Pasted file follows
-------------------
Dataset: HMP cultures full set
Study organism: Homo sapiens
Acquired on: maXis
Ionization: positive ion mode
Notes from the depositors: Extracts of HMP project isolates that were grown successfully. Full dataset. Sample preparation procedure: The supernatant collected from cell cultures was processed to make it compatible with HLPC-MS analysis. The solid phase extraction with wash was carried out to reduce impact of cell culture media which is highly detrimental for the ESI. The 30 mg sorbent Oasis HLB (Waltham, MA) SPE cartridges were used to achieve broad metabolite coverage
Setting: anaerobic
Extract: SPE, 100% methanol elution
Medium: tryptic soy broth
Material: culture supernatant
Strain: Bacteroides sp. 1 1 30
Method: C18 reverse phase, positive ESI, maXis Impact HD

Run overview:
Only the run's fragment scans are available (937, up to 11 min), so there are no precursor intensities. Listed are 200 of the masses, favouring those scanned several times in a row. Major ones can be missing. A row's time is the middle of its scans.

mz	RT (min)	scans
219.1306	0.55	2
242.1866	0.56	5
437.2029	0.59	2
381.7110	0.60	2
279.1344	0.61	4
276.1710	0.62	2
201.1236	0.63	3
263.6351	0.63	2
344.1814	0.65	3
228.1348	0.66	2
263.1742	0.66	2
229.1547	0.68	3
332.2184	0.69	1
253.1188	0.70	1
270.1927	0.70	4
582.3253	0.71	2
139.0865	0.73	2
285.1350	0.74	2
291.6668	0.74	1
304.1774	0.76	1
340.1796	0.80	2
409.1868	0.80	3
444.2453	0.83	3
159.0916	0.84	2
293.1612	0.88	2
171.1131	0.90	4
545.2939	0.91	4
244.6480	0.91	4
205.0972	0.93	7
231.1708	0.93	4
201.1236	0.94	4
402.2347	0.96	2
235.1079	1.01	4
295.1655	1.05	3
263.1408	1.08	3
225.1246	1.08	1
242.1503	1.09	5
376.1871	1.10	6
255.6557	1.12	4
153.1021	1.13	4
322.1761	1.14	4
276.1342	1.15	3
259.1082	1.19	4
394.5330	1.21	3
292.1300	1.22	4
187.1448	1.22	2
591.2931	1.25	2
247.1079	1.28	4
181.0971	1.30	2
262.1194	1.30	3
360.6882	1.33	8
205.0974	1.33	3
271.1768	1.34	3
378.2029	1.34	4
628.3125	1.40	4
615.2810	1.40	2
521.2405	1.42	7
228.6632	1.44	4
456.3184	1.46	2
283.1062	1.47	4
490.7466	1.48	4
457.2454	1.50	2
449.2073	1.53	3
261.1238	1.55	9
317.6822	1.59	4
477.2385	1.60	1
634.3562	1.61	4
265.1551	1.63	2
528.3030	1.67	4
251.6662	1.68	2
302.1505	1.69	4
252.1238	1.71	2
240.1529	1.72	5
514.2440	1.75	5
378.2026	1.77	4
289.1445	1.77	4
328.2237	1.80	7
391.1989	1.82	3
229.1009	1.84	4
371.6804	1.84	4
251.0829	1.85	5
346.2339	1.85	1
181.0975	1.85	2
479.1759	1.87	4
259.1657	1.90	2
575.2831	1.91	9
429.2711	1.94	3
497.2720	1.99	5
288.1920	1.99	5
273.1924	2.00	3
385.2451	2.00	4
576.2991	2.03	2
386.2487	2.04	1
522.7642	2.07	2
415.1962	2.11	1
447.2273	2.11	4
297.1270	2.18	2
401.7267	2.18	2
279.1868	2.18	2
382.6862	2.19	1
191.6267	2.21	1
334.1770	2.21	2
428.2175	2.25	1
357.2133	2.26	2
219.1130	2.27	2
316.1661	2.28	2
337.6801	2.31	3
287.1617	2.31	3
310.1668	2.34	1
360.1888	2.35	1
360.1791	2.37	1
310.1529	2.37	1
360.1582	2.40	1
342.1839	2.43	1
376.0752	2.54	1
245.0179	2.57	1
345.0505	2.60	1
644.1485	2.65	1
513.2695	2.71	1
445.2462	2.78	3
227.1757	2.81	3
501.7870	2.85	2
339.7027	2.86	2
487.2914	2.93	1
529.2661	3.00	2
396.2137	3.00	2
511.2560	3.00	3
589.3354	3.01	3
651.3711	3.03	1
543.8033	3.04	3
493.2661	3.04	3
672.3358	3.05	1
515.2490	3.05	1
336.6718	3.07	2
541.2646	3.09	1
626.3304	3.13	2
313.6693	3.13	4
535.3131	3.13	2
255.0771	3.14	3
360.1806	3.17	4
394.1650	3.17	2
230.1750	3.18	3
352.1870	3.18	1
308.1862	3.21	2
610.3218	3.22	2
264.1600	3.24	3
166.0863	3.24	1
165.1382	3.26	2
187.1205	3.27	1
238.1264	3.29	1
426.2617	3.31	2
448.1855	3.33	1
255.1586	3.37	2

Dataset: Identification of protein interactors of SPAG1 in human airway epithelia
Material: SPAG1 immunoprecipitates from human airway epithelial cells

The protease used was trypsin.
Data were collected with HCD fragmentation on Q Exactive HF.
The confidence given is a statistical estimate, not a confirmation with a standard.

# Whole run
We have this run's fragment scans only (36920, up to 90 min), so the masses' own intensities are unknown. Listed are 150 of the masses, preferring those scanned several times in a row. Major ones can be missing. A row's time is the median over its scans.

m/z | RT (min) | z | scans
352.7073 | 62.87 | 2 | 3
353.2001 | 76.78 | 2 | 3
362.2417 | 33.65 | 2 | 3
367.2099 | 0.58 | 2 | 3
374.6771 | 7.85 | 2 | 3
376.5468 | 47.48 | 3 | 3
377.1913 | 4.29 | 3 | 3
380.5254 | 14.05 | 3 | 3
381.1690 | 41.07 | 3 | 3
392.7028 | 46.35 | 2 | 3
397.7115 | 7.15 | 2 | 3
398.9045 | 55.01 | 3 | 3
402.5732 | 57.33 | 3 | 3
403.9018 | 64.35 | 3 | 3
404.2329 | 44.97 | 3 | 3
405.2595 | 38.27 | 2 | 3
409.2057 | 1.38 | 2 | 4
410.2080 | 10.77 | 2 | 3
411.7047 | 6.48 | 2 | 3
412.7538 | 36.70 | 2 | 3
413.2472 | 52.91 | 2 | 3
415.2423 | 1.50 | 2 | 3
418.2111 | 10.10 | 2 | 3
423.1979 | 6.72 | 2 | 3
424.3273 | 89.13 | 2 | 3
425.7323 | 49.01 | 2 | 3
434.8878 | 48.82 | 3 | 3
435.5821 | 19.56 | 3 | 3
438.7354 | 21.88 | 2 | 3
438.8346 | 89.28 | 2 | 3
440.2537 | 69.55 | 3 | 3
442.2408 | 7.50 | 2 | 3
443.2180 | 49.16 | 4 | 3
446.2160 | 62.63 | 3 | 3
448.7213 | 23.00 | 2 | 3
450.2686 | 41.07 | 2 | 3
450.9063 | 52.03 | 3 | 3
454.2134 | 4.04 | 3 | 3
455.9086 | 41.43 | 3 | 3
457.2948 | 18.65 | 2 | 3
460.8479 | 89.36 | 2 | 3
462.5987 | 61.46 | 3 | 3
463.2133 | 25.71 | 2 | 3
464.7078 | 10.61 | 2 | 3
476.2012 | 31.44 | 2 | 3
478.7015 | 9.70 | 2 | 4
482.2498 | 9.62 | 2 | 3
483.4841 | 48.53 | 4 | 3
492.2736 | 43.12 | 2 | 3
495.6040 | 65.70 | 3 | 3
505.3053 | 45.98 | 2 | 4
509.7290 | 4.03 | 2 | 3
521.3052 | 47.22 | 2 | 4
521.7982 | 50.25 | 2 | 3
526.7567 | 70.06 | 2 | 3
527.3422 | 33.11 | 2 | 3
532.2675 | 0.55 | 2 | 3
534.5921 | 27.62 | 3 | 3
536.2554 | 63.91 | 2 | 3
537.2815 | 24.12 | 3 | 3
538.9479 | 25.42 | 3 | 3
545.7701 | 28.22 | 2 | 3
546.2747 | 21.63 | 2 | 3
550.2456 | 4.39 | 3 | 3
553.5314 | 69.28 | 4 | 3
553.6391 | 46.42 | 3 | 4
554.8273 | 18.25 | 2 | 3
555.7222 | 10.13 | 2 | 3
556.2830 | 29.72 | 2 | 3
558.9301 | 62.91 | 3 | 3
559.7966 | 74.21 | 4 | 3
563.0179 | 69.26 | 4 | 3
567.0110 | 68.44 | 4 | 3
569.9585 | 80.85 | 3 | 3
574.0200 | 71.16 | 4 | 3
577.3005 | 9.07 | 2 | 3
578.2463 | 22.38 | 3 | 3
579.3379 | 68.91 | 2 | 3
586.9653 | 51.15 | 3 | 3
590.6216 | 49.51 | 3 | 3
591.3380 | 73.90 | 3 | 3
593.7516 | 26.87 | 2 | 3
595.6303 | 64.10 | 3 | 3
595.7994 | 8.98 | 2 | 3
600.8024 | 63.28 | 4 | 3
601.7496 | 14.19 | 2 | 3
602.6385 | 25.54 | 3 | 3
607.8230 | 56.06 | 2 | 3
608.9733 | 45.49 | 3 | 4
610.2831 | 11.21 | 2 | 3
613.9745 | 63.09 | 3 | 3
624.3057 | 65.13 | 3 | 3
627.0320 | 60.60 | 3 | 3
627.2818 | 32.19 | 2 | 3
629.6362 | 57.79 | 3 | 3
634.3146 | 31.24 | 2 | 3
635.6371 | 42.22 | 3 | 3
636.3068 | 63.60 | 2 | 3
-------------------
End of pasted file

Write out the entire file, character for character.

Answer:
Dataset: HMP cultures full set
Study organism: Homo sapiens
Acquired on: maXis
Ionization: positive ion mode
Notes from the depositors: Extracts of HMP project isolates that were grown successfully. Full dataset. Sample preparation procedure: The supernatant collected from cell cultures was processed to make it compatible with HLPC-MS analysis. The solid phase extraction with wash was carried out to reduce impact of cell culture media which is highly detrimental for the ESI. The 30 mg sorbent Oasis HLB (Waltham, MA) SPE cartridges were used to achieve broad metabolite coverage
Setting: anaerobic
Extract: SPE, 100% methanol elution
Medium: tryptic soy broth
Material: culture supernatant
Strain: Bacteroides sp. 1 1 30
Method: C18 reverse phase, positive ESI, maXis Impact HD

Run overview:
Only the run's fragment scans are available (937, up to 11 min), so there are no precursor intensities. Listed are 200 of the masses, favouring those scanned several times in a row. Major ones can be missing. A row's time is the middle of its scans.

mz	RT (min)	scans
219.1306	0.55	2
242.1866	0.56	5
437.2029	0.59	2
381.7110	0.60	2
279.1344	0.61	4
276.1710	0.62	2
201.1236	0.63	3
263.6351	0.63	2
344.1814	0.65	3
228.1348	0.66	2
263.1742	0.66	2
229.1547	0.68	3
332.2184	0.69	1
253.1188	0.70	1
270.1927	0.70	4
582.3253	0.71	2
139.0865	0.73	2
285.1350	0.74	2
291.6668	0.74	1
304.1774	0.76	1
340.1796	0.80	2
409.1868	0.80	3
444.2453	0.83	3
159.0916	0.84	2
293.1612	0.88	2
171.1131	0.90	4
545.2939	0.91	4
244.6480	0.91	4
205.0972	0.93	7
231.1708	0.93	4
201.1236	0.94	4
402.2347	0.96	2
235.1079	1.01	4
295.1655	1.05	3
263.1408	1.08	3
225.1246	1.08	1
242.1503	1.09	5
376.1871	1.10	6
255.6557	1.12	4
153.1021	1.13	4
322.1761	1.14	4
276.1342	1.15	3
259.1082	1.19	4
394.5330	1.21	3
292.1300	1.22	4
187.1448	1.22	2
591.2931	1.25	2
247.1079	1.28	4
181.0971	1.30	2
262.1194	1.30	3
360.6882	1.33	8
205.0974	1.33	3
271.1768	1.34	3
378.2029	1.34	4
628.3125	1.40	4
615.2810	1.40	2
521.2405	1.42	7
228.6632	1.44	4
456.3184	1.46	2
283.1062	1.47	4
490.7466	1.48	4
457.2454	1.50	2
449.2073	1.53	3
261.1238	1.55	9
317.6822	1.59	4
477.2385	1.60	1
634.3562	1.61	4
265.1551	1.63	2
528.3030	1.67	4
251.6662	1.68	2
302.1505	1.69	4
252.1238	1.71	2
240.1529	1.72	5
514.2440	1.75	5
378.2026	1.77	4
289.1445	1.77	4
328.2237	1.80	7
391.1989	1.82	3
229.1009	1.84	4
371.6804	1.84	4
251.0829	1.85	5
346.2339	1.85	1
181.0975	1.85	2
479.1759	1.87	4
259.1657	1.90	2
575.2831	1.91	9
429.2711	1.94	3
497.2720	1.99	5
288.1920	1.99	5
273.1924	2.00	3
385.2451	2.00	4
576.2991	2.03	2
386.2487	2.04	1
522.7642	2.07	2
415.1962	2.11	1
447.2273	2.11	4
297.1270	2.18	2
401.7267	2.18	2
279.1868	2.18	2
382.6862	2.19	1
191.6267	2.21	1
334.1770	2.21	2
428.2175	2.25	1
357.2133	2.26	2
219.1130	2.27	2
316.1661	2.28	2
337.6801	2.31	3
287.1617	2.31	3
310.1668	2.34	1
360.1888	2.35	1
360.1791	2.37	1
310.1529	2.37	1
360.1582	2.40	1
342.1839	2.43	1
376.0752	2.54	1
245.0179	2.57	1
345.0505	2.60	1
644.1485	2.65	1
513.2695	2.71	1
445.2462	2.78	3
227.1757	2.81	3
501.7870	2.85	2
339.7027	2.86	2
487.2914	2.93	1
529.2661	3.00	2
396.2137	3.00	2
511.2560	3.00	3
589.3354	3.01	3
651.3711	3.03	1
543.8033	3.04	3
493.2661	3.04	3
672.3358	3.05	1
515.2490	3.05	1
336.6718	3.07	2
541.2646	3.09	1
626.3304	3.13	2
313.6693	3.13	4
535.3131	3.13	2
255.0771	3.14	3
360.1806	3.17	4
394.1650	3.17	2
230.1750	3.18	3
352.1870	3.18	1
308.1862	3.21	2
610.3218	3.22	2
264.1600	3.24	3
166.0863	3.24	1
165.1382	3.26	2
187.1205	3.27	1
238.1264	3.29	1
426.2617	3.31	2
448.1855	3.33	1
255.1586	3.37	2

Dataset: Identification of protein interactors of SPAG1 in human airway epithelia
Material: SPAG1 immunoprecipitates from human airway epithelial cells

The protease used was trypsin.
Data were collected with HCD fragmentation on Q Exactive HF.
The confidence given is a statistical estimate, not a confirmation with a standard.

# Whole run
We have this run's fragment scans only (36920, up to 90 min), so the masses' own intensities are unknown. Listed are 150 of the masses, preferring those scanned several times in a row. Major ones can be missing. A row's time is the median over its scans.

m/z | RT (min) | z | scans
352.7073 | 62.87 | 2 | 3
353.2001 | 76.78 | 2 | 3
362.2417 | 33.65 | 2 | 3
367.2099 | 0.58 | 2 | 3
374.6771 | 7.85 | 2 | 3
376.5468 | 47.48 | 3 | 3
377.1913 | 4.29 | 3 | 3
380.5254 | 14.05 | 3 | 3
381.1690 | 41.07 | 3 | 3
392.7028 | 46.35 | 2 | 3
397.7115 | 7.15 | 2 | 3
398.9045 | 55.01 | 3 | 3
402.5732 | 57.33 | 3 | 3
403.9018 | 64.35 | 3 | 3
404.2329 | 44.97 | 3 | 3
405.2595 | 38.27 | 2 | 3
409.2057 | 1.38 | 2 | 4
410.2080 | 10.77 | 2 | 3
411.7047 | 6.48 | 2 | 3
412.7538 | 36.70 | 2 | 3
413.2472 | 52.91 | 2 | 3
415.2423 | 1.50 | 2 | 3
418.2111 | 10.10 | 2 | 3
423.1979 | 6.72 | 2 | 3
424.3273 | 89.13 | 2 | 3
425.7323 | 49.01 | 2 | 3
434.8878 | 48.82 | 3 | 3
435.5821 | 19.56 | 3 | 3
438.7354 | 21.88 | 2 | 3
438.8346 | 89.28 | 2 | 3
440.2537 | 69.55 | 3 | 3
442.2408 | 7.50 | 2 | 3
443.2180 | 49.16 | 4 | 3
446.2160 | 62.63 | 3 | 3
448.7213 | 23.00 | 2 | 3
450.2686 | 41.07 | 2 | 3
450.9063 | 52.03 | 3 | 3
454.2134 | 4.04 | 3 | 3
455.9086 | 41.43 | 3 | 3
457.2948 | 18.65 | 2 | 3
460.8479 | 89.36 | 2 | 3
462.5987 | 61.46 | 3 | 3
463.2133 | 25.71 | 2 | 3
464.7078 | 10.61 | 2 | 3
476.2012 | 31.44 | 2 | 3
478.7015 | 9.70 | 2 | 4
482.2498 | 9.62 | 2 | 3
483.4841 | 48.53 | 4 | 3
492.2736 | 43.12 | 2 | 3
495.6040 | 65.70 | 3 | 3
505.3053 | 45.98 | 2 | 4
509.7290 | 4.03 | 2 | 3
521.3052 | 47.22 | 2 | 4
521.7982 | 50.25 | 2 | 3
526.7567 | 70.06 | 2 | 3
527.3422 | 33.11 | 2 | 3
532.2675 | 0.55 | 2 | 3
534.5921 | 27.62 | 3 | 3
536.2554 | 63.91 | 2 | 3
537.2815 | 24.12 | 3 | 3
538.9479 | 25.42 | 3 | 3
545.7701 | 28.22 | 2 | 3
546.2747 | 21.63 | 2 | 3
550.2456 | 4.39 | 3 | 3
553.5314 | 69.28 | 4 | 3
553.6391 | 46.42 | 3 | 4
554.8273 | 18.25 | 2 | 3
555.7222 | 10.13 | 2 | 3
556.2830 | 29.72 | 2 | 3
558.9301 | 62.91 | 3 | 3
559.7966 | 74.21 | 4 | 3
563.0179 | 69.26 | 4 | 3
567.0110 | 68.44 | 4 | 3
569.9585 | 80.85 | 3 | 3
574.0200 | 71.16 | 4 | 3
577.3005 | 9.07 | 2 | 3
578.2463 | 22.38 | 3 | 3
579.3379 | 68.91 | 2 | 3
586.9653 | 51.15 | 3 | 3
590.6216 | 49.51 | 3 | 3
591.3380 | 73.90 | 3 | 3
593.7516 | 26.87 | 2 | 3
595.6303 | 64.10 | 3 | 3
595.7994 | 8.98 | 2 | 3
600.8024 | 63.28 | 4 | 3
601.7496 | 14.19 | 2 | 3
602.6385 | 25.54 | 3 | 3
607.8230 | 56.06 | 2 | 3
608.9733 | 45.49 | 3 | 4
610.2831 | 11.21 | 2 | 3
613.9745 | 63.09 | 3 | 3
624.3057 | 65.13 | 3 | 3
627.0320 | 60.60 | 3 | 3
627.2818 | 32.19 | 2 | 3
629.6362 | 57.79 | 3 | 3
634.3146 | 31.24 | 2 | 3
635.6371 | 42.22 | 3 | 3
636.3068 | 63.60 | 2 | 3